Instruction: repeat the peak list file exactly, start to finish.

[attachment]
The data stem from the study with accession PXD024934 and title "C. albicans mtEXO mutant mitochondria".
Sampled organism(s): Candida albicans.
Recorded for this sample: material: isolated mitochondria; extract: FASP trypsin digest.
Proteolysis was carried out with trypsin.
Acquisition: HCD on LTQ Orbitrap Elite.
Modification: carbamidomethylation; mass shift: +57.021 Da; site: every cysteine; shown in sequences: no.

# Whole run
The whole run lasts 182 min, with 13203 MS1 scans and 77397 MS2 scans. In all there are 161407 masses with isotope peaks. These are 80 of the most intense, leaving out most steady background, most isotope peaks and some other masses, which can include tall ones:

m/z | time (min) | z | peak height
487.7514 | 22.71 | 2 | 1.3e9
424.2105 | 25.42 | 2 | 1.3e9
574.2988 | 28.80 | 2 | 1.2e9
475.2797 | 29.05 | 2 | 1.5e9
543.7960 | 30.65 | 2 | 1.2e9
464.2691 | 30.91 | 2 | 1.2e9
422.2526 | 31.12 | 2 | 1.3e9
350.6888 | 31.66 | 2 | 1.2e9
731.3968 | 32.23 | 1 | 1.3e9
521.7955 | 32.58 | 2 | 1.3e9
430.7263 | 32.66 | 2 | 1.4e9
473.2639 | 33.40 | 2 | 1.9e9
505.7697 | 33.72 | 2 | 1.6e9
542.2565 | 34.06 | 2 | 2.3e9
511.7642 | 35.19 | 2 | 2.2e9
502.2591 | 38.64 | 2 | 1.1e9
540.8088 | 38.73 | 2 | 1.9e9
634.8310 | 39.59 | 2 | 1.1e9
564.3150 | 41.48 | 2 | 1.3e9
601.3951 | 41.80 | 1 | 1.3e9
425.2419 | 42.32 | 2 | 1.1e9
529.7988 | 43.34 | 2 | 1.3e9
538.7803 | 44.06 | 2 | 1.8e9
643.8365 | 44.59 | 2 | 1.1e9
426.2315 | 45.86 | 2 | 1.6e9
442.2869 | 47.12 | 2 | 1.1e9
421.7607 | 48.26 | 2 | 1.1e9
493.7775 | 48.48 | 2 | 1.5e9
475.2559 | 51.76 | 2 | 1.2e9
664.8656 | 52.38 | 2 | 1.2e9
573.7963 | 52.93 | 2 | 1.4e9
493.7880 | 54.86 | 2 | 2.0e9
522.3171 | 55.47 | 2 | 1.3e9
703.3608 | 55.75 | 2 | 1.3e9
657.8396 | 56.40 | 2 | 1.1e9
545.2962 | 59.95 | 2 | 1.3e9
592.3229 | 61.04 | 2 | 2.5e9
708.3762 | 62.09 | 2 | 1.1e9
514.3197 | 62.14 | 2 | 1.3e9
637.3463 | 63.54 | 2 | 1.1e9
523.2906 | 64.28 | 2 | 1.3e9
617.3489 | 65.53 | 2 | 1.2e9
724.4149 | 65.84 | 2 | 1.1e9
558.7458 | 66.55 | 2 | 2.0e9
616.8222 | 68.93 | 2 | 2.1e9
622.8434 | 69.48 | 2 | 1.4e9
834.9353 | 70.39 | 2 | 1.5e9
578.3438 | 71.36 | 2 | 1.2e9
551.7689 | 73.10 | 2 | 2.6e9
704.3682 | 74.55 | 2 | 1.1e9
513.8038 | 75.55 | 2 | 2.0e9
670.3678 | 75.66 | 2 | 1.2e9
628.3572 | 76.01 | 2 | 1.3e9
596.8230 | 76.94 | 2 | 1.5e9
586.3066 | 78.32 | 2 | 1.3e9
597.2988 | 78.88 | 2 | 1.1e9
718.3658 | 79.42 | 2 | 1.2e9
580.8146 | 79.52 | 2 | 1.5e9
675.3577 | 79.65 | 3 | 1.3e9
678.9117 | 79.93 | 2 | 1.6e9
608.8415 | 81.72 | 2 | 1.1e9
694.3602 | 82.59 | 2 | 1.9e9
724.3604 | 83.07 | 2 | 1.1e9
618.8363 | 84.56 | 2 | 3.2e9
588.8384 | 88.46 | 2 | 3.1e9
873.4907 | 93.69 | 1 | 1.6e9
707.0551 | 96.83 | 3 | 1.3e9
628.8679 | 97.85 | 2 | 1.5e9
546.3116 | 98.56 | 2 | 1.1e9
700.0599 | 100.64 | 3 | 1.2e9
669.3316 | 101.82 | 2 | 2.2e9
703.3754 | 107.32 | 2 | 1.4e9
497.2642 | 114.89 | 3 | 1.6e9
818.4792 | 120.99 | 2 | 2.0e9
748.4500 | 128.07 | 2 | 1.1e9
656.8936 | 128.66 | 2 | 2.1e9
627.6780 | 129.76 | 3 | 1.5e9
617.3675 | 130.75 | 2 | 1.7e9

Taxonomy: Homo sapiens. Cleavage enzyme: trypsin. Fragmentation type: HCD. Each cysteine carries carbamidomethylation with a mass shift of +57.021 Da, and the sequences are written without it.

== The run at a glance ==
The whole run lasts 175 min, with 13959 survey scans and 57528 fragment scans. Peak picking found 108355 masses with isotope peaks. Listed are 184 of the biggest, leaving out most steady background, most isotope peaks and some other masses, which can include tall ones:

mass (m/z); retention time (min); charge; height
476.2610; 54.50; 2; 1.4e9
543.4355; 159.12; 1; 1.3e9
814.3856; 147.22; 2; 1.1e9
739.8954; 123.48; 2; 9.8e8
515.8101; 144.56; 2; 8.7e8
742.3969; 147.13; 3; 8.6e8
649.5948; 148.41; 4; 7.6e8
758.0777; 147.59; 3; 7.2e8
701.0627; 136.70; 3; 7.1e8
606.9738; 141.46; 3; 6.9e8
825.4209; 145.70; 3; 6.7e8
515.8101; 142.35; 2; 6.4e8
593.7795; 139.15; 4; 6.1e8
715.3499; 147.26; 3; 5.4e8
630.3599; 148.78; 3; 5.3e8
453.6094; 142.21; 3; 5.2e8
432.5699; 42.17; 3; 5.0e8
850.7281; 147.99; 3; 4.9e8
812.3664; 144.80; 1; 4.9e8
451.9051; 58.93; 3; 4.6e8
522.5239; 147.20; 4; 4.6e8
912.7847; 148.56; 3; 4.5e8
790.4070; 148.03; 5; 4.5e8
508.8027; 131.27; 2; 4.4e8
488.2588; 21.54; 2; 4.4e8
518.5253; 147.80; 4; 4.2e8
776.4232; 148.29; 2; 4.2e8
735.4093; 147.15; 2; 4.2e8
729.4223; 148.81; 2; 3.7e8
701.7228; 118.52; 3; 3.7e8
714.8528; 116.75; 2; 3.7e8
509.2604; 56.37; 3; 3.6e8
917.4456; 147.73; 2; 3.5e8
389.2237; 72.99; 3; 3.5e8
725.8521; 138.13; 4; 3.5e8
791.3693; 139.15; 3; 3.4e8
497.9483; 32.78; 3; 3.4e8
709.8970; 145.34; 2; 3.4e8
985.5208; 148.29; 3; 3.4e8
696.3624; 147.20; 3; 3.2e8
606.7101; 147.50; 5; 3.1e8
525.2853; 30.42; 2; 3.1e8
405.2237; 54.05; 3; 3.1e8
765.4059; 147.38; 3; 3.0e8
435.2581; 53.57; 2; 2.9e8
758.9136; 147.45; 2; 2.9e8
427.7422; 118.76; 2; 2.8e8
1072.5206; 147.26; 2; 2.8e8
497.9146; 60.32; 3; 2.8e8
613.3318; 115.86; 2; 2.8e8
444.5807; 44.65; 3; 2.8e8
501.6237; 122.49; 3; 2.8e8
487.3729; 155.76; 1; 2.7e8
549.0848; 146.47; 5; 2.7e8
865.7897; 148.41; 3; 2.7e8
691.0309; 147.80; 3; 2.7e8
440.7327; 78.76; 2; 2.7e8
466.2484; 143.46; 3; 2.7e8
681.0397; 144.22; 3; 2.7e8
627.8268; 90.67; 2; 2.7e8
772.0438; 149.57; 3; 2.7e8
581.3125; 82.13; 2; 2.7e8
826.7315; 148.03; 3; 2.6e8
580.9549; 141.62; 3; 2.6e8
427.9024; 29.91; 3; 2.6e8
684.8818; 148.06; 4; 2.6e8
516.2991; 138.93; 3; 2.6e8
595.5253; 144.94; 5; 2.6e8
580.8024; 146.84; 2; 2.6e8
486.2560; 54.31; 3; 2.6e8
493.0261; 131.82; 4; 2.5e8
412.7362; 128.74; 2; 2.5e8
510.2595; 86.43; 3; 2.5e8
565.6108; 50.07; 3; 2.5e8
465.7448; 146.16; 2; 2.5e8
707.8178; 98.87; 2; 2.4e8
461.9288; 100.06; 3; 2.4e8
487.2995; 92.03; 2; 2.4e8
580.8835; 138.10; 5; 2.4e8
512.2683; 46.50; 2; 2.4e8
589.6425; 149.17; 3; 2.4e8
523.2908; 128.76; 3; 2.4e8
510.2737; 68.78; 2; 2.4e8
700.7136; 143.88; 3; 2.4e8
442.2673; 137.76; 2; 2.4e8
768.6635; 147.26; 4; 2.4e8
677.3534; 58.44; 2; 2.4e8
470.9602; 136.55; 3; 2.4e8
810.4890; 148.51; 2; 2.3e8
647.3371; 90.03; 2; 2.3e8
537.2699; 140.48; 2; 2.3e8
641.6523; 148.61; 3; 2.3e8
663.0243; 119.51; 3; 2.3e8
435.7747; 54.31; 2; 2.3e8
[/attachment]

The data stem from the study with accession PXD024934 and title "C. albicans mtEXO mutant mitochondria".
Sampled organism(s): Candida albicans.
Recorded for this sample: material: isolated mitochondria; extract: FASP trypsin digest.
Proteolysis was carried out with trypsin.
Acquisition: HCD on LTQ Orbitrap Elite.
Modification: carbamidomethylation; mass shift: +57.021 Da; site: every cysteine; shown in sequences: no.

# Whole run
The whole run lasts 182 min, with 13203 MS1 scans and 77397 MS2 scans. In all there are 161407 masses with isotope peaks. These are 80 of the most intense, leaving out most steady background, most isotope peaks and some other masses, which can include tall ones:

m/z | time (min) | z | peak height
487.7514 | 22.71 | 2 | 1.3e9
424.2105 | 25.42 | 2 | 1.3e9
574.2988 | 28.80 | 2 | 1.2e9
475.2797 | 29.05 | 2 | 1.5e9
543.7960 | 30.65 | 2 | 1.2e9
464.2691 | 30.91 | 2 | 1.2e9
422.2526 | 31.12 | 2 | 1.3e9
350.6888 | 31.66 | 2 | 1.2e9
731.3968 | 32.23 | 1 | 1.3e9
521.7955 | 32.58 | 2 | 1.3e9
430.7263 | 32.66 | 2 | 1.4e9
473.2639 | 33.40 | 2 | 1.9e9
505.7697 | 33.72 | 2 | 1.6e9
542.2565 | 34.06 | 2 | 2.3e9
511.7642 | 35.19 | 2 | 2.2e9
502.2591 | 38.64 | 2 | 1.1e9
540.8088 | 38.73 | 2 | 1.9e9
634.8310 | 39.59 | 2 | 1.1e9
564.3150 | 41.48 | 2 | 1.3e9
601.3951 | 41.80 | 1 | 1.3e9
425.2419 | 42.32 | 2 | 1.1e9
529.7988 | 43.34 | 2 | 1.3e9
538.7803 | 44.06 | 2 | 1.8e9
643.8365 | 44.59 | 2 | 1.1e9
426.2315 | 45.86 | 2 | 1.6e9
442.2869 | 47.12 | 2 | 1.1e9
421.7607 | 48.26 | 2 | 1.1e9
493.7775 | 48.48 | 2 | 1.5e9
475.2559 | 51.76 | 2 | 1.2e9
664.8656 | 52.38 | 2 | 1.2e9
573.7963 | 52.93 | 2 | 1.4e9
493.7880 | 54.86 | 2 | 2.0e9
522.3171 | 55.47 | 2 | 1.3e9
703.3608 | 55.75 | 2 | 1.3e9
657.8396 | 56.40 | 2 | 1.1e9
545.2962 | 59.95 | 2 | 1.3e9
592.3229 | 61.04 | 2 | 2.5e9
708.3762 | 62.09 | 2 | 1.1e9
514.3197 | 62.14 | 2 | 1.3e9
637.3463 | 63.54 | 2 | 1.1e9
523.2906 | 64.28 | 2 | 1.3e9
617.3489 | 65.53 | 2 | 1.2e9
724.4149 | 65.84 | 2 | 1.1e9
558.7458 | 66.55 | 2 | 2.0e9
616.8222 | 68.93 | 2 | 2.1e9
622.8434 | 69.48 | 2 | 1.4e9
834.9353 | 70.39 | 2 | 1.5e9
578.3438 | 71.36 | 2 | 1.2e9
551.7689 | 73.10 | 2 | 2.6e9
704.3682 | 74.55 | 2 | 1.1e9
513.8038 | 75.55 | 2 | 2.0e9
670.3678 | 75.66 | 2 | 1.2e9
628.3572 | 76.01 | 2 | 1.3e9
596.8230 | 76.94 | 2 | 1.5e9
586.3066 | 78.32 | 2 | 1.3e9
597.2988 | 78.88 | 2 | 1.1e9
718.3658 | 79.42 | 2 | 1.2e9
580.8146 | 79.52 | 2 | 1.5e9
675.3577 | 79.65 | 3 | 1.3e9
678.9117 | 79.93 | 2 | 1.6e9
608.8415 | 81.72 | 2 | 1.1e9
694.3602 | 82.59 | 2 | 1.9e9
724.3604 | 83.07 | 2 | 1.1e9
618.8363 | 84.56 | 2 | 3.2e9
588.8384 | 88.46 | 2 | 3.1e9
873.4907 | 93.69 | 1 | 1.6e9
707.0551 | 96.83 | 3 | 1.3e9
628.8679 | 97.85 | 2 | 1.5e9
546.3116 | 98.56 | 2 | 1.1e9
700.0599 | 100.64 | 3 | 1.2e9
669.3316 | 101.82 | 2 | 2.2e9
703.3754 | 107.32 | 2 | 1.4e9
497.2642 | 114.89 | 3 | 1.6e9
818.4792 | 120.99 | 2 | 2.0e9
748.4500 | 128.07 | 2 | 1.1e9
656.8936 | 128.66 | 2 | 2.1e9
627.6780 | 129.76 | 3 | 1.5e9
617.3675 | 130.75 | 2 | 1.7e9

Taxonomy: Homo sapiens. Cleavage enzyme: trypsin. Fragmentation type: HCD. Each cysteine carries carbamidomethylation with a mass shift of +57.021 Da, and the sequences are written without it.

== The run at a glance ==
The whole run lasts 175 min, with 13959 survey scans and 57528 fragment scans. Peak picking found 108355 masses with isotope peaks. Listed are 184 of the biggest, leaving out most steady background, most isotope peaks and some other masses, which can include tall ones:

mass (m/z); retention time (min); charge; height
476.2610; 54.50; 2; 1.4e9
543.4355; 159.12; 1; 1.3e9
814.3856; 147.22; 2; 1.1e9
739.8954; 123.48; 2; 9.8e8
515.8101; 144.56; 2; 8.7e8
742.3969; 147.13; 3; 8.6e8
649.5948; 148.41; 4; 7.6e8
758.0777; 147.59; 3; 7.2e8
701.0627; 136.70; 3; 7.1e8
606.9738; 141.46; 3; 6.9e8
825.4209; 145.70; 3; 6.7e8
515.8101; 142.35; 2; 6.4e8
593.7795; 139.15; 4; 6.1e8
715.3499; 147.26; 3; 5.4e8
630.3599; 148.78; 3; 5.3e8
453.6094; 142.21; 3; 5.2e8
432.5699; 42.17; 3; 5.0e8
850.7281; 147.99; 3; 4.9e8
812.3664; 144.80; 1; 4.9e8
451.9051; 58.93; 3; 4.6e8
522.5239; 147.20; 4; 4.6e8
912.7847; 148.56; 3; 4.5e8
790.4070; 148.03; 5; 4.5e8
508.8027; 131.27; 2; 4.4e8
488.2588; 21.54; 2; 4.4e8
518.5253; 147.80; 4; 4.2e8
776.4232; 148.29; 2; 4.2e8
735.4093; 147.15; 2; 4.2e8
729.4223; 148.81; 2; 3.7e8
701.7228; 118.52; 3; 3.7e8
714.8528; 116.75; 2; 3.7e8
509.2604; 56.37; 3; 3.6e8
917.4456; 147.73; 2; 3.5e8
389.2237; 72.99; 3; 3.5e8
725.8521; 138.13; 4; 3.5e8
791.3693; 139.15; 3; 3.4e8
497.9483; 32.78; 3; 3.4e8
709.8970; 145.34; 2; 3.4e8
985.5208; 148.29; 3; 3.4e8
696.3624; 147.20; 3; 3.2e8
606.7101; 147.50; 5; 3.1e8
525.2853; 30.42; 2; 3.1e8
405.2237; 54.05; 3; 3.1e8
765.4059; 147.38; 3; 3.0e8
435.2581; 53.57; 2; 2.9e8
758.9136; 147.45; 2; 2.9e8
427.7422; 118.76; 2; 2.8e8
1072.5206; 147.26; 2; 2.8e8
497.9146; 60.32; 3; 2.8e8
613.3318; 115.86; 2; 2.8e8
444.5807; 44.65; 3; 2.8e8
501.6237; 122.49; 3; 2.8e8
487.3729; 155.76; 1; 2.7e8
549.0848; 146.47; 5; 2.7e8
865.7897; 148.41; 3; 2.7e8
691.0309; 147.80; 3; 2.7e8
440.7327; 78.76; 2; 2.7e8
466.2484; 143.46; 3; 2.7e8
681.0397; 144.22; 3; 2.7e8
627.8268; 90.67; 2; 2.7e8
772.0438; 149.57; 3; 2.7e8
581.3125; 82.13; 2; 2.7e8
826.7315; 148.03; 3; 2.6e8
580.9549; 141.62; 3; 2.6e8
427.9024; 29.91; 3; 2.6e8
684.8818; 148.06; 4; 2.6e8
516.2991; 138.93; 3; 2.6e8
595.5253; 144.94; 5; 2.6e8
580.8024; 146.84; 2; 2.6e8
486.2560; 54.31; 3; 2.6e8
493.0261; 131.82; 4; 2.5e8
412.7362; 128.74; 2; 2.5e8
510.2595; 86.43; 3; 2.5e8
565.6108; 50.07; 3; 2.5e8
465.7448; 146.16; 2; 2.5e8
707.8178; 98.87; 2; 2.4e8
461.9288; 100.06; 3; 2.4e8
487.2995; 92.03; 2; 2.4e8
580.8835; 138.10; 5; 2.4e8
512.2683; 46.50; 2; 2.4e8
589.6425; 149.17; 3; 2.4e8
523.2908; 128.76; 3; 2.4e8
510.2737; 68.78; 2; 2.4e8
700.7136; 143.88; 3; 2.4e8
442.2673; 137.76; 2; 2.4e8
768.6635; 147.26; 4; 2.4e8
677.3534; 58.44; 2; 2.4e8
470.9602; 136.55; 3; 2.4e8
810.4890; 148.51; 2; 2.3e8
647.3371; 90.03; 2; 2.3e8
537.2699; 140.48; 2; 2.3e8
641.6523; 148.61; 3; 2.3e8
663.0243; 119.51; 3; 2.3e8
435.7747; 54.31; 2; 2.3e8